turns within me

in Penang, i look constantly for water.

the development my uncle moved my grandmother into is built on a slow rise of road: at the very crest of it,  you can just glimpse the sea from between the facades of two enormous houses. when i was here before, i walked the length of the neighbourhood to try and find the best spot to see it, but it was all blocked away by an endless curl of three-storey properties. you’d think it a mirage.

i locate the car we move in by looking for the waterline, waiting till we pass buildings to catch the light off the sea. in a formless way, i looked forward to when we’ll drive down Gurney Road, a promenade of sorts. that’s where the view is the nicest: the uninterrupted sight of the sea merging with the horizon, boats thudding along in the distance, the current idling in to meet long gray stretches of sand and piles of rock. I remember it best at night, when the avenue comes alive: vendors with their wares spread out over the ground on a blanket, peddling bubble guns and luminous toys that can be launched into the sky like spiraling beacons; people taking a stroll to enjoy the night breeze after dinner at the hawker centre nearby; friends and couples alike sitting close on the low wall to look out at the water. I have walked the length of it myself with my family, both just to do it and to get to somewhere else- I remember breathing in the strong salt tang; watching the eddying of the waves; peering at the rocks to find the inevitable rats and squealing as we did so.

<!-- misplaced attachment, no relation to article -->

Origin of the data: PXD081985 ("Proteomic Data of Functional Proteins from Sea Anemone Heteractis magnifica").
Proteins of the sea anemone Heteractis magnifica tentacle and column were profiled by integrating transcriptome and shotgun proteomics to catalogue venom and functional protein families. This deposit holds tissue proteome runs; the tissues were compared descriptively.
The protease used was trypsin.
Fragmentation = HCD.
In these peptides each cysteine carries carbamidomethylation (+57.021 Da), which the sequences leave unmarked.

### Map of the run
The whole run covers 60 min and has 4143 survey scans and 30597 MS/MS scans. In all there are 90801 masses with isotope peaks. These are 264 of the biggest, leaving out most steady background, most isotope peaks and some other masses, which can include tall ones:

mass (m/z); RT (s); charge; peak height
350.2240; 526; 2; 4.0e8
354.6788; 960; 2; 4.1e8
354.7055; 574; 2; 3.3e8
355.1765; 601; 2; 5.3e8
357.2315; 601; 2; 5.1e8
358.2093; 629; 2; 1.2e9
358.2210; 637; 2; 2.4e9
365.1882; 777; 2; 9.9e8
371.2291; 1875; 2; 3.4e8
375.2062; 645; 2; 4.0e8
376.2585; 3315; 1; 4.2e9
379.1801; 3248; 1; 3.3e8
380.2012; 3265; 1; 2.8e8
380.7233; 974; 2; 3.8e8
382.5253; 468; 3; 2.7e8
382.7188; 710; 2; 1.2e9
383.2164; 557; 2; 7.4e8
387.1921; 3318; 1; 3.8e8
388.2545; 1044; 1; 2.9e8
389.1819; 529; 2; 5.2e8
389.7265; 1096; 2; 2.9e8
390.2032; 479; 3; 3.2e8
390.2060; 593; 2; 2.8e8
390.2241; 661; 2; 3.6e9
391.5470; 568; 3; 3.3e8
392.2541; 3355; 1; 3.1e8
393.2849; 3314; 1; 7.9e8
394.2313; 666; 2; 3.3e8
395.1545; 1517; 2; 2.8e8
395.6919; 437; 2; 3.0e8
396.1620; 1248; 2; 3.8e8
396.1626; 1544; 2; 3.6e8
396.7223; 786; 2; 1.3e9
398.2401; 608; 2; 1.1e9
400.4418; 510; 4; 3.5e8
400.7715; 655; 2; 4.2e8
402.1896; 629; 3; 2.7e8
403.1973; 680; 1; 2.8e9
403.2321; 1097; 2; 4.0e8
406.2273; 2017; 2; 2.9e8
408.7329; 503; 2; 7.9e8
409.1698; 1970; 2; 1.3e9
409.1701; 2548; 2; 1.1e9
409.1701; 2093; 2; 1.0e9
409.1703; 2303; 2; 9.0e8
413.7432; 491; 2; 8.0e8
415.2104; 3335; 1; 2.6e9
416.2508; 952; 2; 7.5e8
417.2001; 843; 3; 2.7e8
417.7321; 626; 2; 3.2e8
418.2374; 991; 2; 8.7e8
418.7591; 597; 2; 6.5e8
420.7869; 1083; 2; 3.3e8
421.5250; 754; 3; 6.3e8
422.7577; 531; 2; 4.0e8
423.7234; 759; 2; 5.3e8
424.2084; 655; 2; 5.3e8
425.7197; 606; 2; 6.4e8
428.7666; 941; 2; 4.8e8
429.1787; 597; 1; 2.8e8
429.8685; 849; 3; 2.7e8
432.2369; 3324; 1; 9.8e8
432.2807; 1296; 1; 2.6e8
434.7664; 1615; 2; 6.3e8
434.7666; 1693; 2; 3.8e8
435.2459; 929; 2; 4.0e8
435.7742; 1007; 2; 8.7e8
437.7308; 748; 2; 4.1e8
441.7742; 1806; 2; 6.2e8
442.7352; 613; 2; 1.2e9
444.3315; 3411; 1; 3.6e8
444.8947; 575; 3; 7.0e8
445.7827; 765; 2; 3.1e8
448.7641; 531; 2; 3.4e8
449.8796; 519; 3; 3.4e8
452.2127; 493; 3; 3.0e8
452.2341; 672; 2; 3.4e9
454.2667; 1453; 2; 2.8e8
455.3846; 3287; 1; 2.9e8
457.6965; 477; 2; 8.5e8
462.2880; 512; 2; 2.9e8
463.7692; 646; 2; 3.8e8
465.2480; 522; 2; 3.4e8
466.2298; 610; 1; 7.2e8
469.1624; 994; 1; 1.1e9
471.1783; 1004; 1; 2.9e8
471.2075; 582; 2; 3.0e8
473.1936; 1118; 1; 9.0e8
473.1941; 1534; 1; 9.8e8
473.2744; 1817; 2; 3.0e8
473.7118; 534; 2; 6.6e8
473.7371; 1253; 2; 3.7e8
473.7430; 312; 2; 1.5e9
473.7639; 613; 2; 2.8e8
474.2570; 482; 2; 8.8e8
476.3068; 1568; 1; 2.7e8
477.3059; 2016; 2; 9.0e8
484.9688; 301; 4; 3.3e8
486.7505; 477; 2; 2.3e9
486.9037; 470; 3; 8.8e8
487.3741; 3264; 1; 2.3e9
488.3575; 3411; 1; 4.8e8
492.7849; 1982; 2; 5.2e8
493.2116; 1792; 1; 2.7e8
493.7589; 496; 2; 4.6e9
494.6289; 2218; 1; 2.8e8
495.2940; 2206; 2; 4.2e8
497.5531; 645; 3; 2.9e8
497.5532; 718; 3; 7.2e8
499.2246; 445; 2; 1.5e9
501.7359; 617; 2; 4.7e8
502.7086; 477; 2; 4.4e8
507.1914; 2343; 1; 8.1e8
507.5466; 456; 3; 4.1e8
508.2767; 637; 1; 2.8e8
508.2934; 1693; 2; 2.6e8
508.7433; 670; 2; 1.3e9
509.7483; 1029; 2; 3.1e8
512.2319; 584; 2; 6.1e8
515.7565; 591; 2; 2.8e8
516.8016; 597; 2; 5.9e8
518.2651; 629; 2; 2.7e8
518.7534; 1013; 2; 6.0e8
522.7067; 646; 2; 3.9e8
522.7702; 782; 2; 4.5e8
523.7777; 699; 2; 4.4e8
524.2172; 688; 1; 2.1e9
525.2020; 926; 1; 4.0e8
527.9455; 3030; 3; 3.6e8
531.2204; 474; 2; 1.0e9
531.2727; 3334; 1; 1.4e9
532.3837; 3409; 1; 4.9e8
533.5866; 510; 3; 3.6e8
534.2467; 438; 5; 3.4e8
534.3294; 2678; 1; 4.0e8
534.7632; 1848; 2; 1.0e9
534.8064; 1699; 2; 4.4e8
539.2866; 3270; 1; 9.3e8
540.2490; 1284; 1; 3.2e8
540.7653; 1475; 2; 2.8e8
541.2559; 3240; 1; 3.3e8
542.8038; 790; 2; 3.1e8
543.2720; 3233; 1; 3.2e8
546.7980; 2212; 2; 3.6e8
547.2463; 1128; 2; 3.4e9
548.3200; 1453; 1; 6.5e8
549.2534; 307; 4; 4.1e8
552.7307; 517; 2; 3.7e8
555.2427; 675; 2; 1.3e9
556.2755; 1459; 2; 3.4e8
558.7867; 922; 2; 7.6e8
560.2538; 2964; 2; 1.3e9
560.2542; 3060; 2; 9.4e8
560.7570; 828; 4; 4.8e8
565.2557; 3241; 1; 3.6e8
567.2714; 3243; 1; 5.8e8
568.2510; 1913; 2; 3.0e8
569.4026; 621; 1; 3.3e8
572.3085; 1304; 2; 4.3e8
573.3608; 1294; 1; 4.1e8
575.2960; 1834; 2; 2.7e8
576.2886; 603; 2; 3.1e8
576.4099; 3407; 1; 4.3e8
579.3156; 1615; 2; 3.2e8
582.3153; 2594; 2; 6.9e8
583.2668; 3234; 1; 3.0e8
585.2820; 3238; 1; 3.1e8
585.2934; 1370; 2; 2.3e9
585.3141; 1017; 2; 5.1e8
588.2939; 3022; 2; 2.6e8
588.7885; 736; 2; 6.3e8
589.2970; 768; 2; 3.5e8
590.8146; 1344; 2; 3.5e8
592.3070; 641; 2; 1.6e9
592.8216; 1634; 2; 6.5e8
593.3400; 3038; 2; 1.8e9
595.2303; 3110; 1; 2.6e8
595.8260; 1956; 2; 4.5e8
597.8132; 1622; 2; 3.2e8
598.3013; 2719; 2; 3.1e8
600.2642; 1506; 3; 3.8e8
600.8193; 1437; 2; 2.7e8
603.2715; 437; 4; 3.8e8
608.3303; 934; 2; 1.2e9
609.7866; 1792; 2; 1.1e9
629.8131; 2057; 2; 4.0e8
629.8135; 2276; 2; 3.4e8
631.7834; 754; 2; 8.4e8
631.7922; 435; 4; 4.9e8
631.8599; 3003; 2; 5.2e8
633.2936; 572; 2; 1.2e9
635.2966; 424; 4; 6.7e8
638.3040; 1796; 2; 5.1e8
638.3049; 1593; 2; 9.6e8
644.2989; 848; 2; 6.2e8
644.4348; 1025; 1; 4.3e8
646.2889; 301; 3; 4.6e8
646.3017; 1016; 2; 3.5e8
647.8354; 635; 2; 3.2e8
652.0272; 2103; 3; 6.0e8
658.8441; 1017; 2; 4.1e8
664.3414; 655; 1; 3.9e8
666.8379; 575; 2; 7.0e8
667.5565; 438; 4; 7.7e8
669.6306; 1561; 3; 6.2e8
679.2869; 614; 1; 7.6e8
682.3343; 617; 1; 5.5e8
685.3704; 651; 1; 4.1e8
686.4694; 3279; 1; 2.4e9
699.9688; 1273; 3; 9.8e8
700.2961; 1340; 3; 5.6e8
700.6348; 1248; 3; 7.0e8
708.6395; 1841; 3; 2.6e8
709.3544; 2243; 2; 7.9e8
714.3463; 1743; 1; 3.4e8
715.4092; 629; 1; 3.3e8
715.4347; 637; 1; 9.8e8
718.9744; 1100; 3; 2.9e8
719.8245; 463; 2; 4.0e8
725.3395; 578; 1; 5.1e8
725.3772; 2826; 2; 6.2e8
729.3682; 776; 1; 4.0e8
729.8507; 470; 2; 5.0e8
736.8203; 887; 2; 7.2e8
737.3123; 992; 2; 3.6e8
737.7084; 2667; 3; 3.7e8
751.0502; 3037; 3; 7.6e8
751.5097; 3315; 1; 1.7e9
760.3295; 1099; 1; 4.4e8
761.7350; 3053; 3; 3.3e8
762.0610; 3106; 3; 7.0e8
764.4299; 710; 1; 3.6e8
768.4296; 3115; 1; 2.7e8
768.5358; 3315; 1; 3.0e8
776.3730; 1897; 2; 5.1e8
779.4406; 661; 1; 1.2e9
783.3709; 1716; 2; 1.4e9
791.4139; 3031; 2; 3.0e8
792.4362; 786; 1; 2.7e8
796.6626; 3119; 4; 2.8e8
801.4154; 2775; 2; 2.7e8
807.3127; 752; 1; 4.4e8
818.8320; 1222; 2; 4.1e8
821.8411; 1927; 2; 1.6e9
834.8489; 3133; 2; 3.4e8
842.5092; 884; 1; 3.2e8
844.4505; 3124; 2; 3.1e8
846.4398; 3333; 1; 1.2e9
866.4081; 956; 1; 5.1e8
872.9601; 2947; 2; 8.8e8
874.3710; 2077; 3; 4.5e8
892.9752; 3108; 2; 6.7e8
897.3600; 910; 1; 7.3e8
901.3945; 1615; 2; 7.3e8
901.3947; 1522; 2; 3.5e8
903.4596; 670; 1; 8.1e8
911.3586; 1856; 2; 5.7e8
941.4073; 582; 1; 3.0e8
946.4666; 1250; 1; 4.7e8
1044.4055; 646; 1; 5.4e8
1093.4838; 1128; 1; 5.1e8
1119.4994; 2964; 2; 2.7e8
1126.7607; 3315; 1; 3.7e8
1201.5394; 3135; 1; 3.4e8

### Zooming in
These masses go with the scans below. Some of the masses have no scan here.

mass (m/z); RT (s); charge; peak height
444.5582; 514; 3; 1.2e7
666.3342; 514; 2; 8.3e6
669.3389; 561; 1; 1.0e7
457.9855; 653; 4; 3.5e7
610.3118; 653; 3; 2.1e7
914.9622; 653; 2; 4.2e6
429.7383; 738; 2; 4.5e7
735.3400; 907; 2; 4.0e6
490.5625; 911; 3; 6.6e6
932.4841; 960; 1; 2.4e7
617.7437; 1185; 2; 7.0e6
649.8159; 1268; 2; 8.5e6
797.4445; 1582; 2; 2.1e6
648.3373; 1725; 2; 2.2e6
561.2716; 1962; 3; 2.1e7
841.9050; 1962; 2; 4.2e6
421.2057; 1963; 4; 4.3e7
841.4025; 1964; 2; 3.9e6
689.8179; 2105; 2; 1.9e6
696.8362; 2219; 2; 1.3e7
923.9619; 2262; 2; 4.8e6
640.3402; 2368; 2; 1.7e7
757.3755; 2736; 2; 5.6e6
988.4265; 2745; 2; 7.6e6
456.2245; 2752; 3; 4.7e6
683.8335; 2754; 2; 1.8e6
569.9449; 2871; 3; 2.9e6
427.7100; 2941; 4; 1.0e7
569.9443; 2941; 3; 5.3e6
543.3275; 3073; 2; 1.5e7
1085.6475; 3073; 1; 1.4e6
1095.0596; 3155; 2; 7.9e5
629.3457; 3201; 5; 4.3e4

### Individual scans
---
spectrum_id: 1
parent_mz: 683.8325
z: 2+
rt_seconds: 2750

but in the year that has passed since i’ve been back, fences have been built along the whole seafront. they’re welded wire mesh rectangles, not solid, but they still divide up your vision, obscuring the sea unless looked at from a certain angle. especially since plants have shot up quickly enough. when i ask, my mother says its for safety, but numerous pairs of fence gates are left unlocked and wide open. now even in the late afternoon the promenade is deserted. 

maybe the search is reciprocal, given the way the air summons moisture from every surface here. after washing my hair dries even before it can mat to my back with sweat. i’m up almost all of my first night sneezing and trying to dry my nose. it drips so constantly i imagine that, when i lie flat, the fluid surging in my lungs must level out and flow wherever it is bidden. much like the pipes on our first night there. the water was turned off for construction purposes- but enough water idled in the pipes for us to wet our faces when we turned the taps.

 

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